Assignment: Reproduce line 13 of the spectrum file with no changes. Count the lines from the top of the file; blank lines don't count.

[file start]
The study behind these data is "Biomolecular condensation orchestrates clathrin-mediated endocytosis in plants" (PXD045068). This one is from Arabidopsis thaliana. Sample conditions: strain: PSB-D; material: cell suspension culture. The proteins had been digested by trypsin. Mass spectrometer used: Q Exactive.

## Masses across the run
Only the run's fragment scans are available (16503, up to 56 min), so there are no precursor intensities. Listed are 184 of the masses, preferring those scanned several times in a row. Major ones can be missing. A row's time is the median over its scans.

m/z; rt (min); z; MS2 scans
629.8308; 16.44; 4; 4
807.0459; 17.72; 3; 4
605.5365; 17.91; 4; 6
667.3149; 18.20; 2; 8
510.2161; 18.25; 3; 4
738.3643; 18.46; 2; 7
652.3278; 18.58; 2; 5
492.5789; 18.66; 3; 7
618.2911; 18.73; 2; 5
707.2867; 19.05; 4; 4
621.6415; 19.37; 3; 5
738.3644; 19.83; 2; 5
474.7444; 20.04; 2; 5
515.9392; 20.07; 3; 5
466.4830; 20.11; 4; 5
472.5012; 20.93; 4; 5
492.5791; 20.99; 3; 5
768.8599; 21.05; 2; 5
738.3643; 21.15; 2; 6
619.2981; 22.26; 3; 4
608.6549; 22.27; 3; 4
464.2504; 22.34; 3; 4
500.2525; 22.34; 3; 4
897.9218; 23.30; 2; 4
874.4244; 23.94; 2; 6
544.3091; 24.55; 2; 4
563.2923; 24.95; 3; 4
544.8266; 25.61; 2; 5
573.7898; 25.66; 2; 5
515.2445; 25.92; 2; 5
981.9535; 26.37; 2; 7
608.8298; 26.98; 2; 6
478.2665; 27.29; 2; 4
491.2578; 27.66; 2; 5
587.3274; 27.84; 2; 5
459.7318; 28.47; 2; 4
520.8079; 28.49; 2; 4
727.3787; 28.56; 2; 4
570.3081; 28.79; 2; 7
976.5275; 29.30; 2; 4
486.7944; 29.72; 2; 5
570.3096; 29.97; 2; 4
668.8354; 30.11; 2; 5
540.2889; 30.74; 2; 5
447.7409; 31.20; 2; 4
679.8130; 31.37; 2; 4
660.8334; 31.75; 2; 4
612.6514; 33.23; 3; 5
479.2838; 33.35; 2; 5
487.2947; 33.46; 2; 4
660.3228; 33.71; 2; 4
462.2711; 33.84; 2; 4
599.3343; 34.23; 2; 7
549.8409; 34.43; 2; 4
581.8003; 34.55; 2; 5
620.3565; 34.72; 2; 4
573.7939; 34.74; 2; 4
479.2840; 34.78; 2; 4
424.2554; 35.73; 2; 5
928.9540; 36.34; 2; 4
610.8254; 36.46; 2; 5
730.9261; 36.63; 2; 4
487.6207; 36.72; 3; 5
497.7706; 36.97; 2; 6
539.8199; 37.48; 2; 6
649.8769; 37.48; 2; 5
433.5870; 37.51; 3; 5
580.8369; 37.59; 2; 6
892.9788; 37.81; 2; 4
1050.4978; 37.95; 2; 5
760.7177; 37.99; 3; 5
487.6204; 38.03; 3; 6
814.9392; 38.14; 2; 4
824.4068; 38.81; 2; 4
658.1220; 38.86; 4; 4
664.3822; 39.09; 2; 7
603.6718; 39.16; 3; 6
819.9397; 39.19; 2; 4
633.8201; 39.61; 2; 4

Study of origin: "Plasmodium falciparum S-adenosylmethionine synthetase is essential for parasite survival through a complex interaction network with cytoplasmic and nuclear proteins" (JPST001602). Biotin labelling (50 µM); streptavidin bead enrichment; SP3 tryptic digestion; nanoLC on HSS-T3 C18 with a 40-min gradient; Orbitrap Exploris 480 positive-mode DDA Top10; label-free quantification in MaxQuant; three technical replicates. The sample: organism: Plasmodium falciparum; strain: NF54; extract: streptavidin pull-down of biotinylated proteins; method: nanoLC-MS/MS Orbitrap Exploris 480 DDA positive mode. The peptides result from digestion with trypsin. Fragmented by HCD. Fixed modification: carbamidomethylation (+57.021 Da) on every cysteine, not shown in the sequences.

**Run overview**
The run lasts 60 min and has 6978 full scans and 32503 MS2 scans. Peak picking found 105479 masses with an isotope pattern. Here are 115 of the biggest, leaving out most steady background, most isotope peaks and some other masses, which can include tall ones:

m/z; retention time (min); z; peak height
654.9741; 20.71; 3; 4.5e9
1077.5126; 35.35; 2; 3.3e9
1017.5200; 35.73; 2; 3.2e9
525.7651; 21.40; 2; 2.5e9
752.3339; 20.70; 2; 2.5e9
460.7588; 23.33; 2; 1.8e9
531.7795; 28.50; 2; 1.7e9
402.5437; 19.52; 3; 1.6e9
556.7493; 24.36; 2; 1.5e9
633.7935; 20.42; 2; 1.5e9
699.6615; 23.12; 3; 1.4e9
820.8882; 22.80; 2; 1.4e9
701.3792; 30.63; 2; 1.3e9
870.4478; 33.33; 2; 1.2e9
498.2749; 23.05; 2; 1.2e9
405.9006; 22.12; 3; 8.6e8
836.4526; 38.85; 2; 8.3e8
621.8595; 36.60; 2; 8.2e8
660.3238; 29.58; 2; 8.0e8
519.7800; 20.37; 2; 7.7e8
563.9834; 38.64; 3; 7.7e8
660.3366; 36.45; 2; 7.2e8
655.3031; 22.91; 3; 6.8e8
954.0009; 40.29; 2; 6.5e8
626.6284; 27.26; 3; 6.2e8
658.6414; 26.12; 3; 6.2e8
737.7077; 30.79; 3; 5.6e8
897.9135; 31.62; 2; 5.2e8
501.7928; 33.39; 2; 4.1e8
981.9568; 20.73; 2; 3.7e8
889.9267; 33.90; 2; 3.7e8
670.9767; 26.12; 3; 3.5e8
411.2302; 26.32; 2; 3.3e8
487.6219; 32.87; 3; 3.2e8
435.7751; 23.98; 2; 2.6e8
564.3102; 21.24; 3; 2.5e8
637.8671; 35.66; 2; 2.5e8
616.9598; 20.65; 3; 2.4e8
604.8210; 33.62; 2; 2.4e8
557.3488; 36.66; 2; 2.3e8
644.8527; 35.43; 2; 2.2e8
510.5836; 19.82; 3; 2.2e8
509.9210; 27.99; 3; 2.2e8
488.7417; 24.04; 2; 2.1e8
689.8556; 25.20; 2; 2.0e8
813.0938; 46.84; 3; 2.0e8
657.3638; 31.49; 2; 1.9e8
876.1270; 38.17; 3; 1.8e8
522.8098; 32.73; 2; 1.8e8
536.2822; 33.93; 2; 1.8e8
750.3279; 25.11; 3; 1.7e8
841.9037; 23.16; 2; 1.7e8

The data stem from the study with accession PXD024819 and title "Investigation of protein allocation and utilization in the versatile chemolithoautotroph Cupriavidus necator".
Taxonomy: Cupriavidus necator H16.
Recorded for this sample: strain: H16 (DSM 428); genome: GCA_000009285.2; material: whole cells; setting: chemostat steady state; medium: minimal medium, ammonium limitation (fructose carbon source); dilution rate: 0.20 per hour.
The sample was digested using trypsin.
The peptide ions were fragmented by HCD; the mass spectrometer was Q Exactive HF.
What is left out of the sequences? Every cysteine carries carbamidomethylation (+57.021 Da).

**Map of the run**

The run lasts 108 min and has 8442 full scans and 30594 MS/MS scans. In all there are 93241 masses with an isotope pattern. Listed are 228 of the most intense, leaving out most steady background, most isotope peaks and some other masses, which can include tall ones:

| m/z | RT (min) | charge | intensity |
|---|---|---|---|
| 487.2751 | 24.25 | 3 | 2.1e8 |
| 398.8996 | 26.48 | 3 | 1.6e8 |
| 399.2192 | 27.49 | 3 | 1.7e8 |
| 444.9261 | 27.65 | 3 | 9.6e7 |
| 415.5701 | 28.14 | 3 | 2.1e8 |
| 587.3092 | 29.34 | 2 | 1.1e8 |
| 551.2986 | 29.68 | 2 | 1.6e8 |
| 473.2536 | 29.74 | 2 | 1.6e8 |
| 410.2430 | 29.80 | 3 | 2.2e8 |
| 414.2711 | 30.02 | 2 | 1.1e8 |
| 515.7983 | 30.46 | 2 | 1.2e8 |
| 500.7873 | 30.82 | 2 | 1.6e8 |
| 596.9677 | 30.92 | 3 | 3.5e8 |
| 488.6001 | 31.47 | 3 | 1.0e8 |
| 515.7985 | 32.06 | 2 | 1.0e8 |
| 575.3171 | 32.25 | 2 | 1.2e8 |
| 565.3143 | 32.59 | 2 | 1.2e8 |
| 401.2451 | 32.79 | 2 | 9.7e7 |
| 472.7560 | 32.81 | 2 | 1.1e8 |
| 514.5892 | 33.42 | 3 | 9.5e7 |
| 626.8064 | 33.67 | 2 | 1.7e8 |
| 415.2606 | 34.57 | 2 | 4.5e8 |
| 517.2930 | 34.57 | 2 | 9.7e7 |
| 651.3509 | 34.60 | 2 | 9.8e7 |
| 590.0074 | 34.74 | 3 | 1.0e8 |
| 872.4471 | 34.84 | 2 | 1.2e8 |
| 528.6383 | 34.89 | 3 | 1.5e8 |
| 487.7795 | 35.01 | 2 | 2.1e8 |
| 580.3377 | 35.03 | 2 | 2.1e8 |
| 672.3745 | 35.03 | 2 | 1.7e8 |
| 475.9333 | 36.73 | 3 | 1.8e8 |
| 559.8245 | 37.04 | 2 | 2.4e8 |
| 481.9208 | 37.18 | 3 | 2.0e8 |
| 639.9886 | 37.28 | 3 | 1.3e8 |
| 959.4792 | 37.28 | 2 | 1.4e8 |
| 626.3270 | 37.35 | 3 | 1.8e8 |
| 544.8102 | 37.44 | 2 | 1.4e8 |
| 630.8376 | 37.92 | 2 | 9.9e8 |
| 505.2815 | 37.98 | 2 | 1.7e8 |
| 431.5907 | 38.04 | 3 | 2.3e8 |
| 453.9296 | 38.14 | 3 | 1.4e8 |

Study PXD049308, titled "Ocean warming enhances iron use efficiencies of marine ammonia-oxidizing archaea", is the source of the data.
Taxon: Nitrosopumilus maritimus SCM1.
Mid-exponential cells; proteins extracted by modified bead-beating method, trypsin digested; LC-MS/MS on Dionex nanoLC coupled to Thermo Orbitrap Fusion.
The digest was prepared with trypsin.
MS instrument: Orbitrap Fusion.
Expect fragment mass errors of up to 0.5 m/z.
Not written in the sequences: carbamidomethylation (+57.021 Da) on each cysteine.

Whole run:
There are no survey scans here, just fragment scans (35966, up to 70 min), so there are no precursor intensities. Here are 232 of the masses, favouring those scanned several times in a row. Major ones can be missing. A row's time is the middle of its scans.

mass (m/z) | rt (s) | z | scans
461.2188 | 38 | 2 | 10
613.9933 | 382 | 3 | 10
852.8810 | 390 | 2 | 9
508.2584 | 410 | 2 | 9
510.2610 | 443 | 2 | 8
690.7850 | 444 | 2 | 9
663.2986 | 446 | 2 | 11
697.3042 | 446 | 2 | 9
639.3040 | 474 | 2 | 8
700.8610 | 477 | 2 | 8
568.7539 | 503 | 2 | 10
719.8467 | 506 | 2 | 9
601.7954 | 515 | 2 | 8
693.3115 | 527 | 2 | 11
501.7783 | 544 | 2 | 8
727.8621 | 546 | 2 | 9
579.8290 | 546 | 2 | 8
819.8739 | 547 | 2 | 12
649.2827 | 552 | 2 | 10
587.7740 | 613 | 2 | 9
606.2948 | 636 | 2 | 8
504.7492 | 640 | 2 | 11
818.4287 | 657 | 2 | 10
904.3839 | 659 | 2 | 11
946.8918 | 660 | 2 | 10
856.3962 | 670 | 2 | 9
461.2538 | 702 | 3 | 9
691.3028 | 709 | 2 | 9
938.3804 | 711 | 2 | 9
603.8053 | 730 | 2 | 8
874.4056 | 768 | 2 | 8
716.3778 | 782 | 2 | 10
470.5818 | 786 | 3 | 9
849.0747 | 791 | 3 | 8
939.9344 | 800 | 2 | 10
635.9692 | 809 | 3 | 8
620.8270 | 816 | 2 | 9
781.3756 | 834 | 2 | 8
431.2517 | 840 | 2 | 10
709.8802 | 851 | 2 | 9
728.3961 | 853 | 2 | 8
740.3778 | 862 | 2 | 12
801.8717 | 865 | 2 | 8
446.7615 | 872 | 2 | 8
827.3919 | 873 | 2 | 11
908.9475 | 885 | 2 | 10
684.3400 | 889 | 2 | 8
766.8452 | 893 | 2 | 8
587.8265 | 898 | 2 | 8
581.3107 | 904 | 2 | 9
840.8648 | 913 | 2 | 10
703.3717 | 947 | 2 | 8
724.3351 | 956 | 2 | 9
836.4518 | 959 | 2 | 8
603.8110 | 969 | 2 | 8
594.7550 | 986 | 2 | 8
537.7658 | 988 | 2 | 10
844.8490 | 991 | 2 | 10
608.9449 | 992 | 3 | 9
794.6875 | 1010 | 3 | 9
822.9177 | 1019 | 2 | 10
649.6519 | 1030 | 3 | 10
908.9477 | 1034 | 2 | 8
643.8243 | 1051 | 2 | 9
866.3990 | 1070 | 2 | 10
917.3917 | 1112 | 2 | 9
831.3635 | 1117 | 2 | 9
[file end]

618.2911; 18.73; 2; 5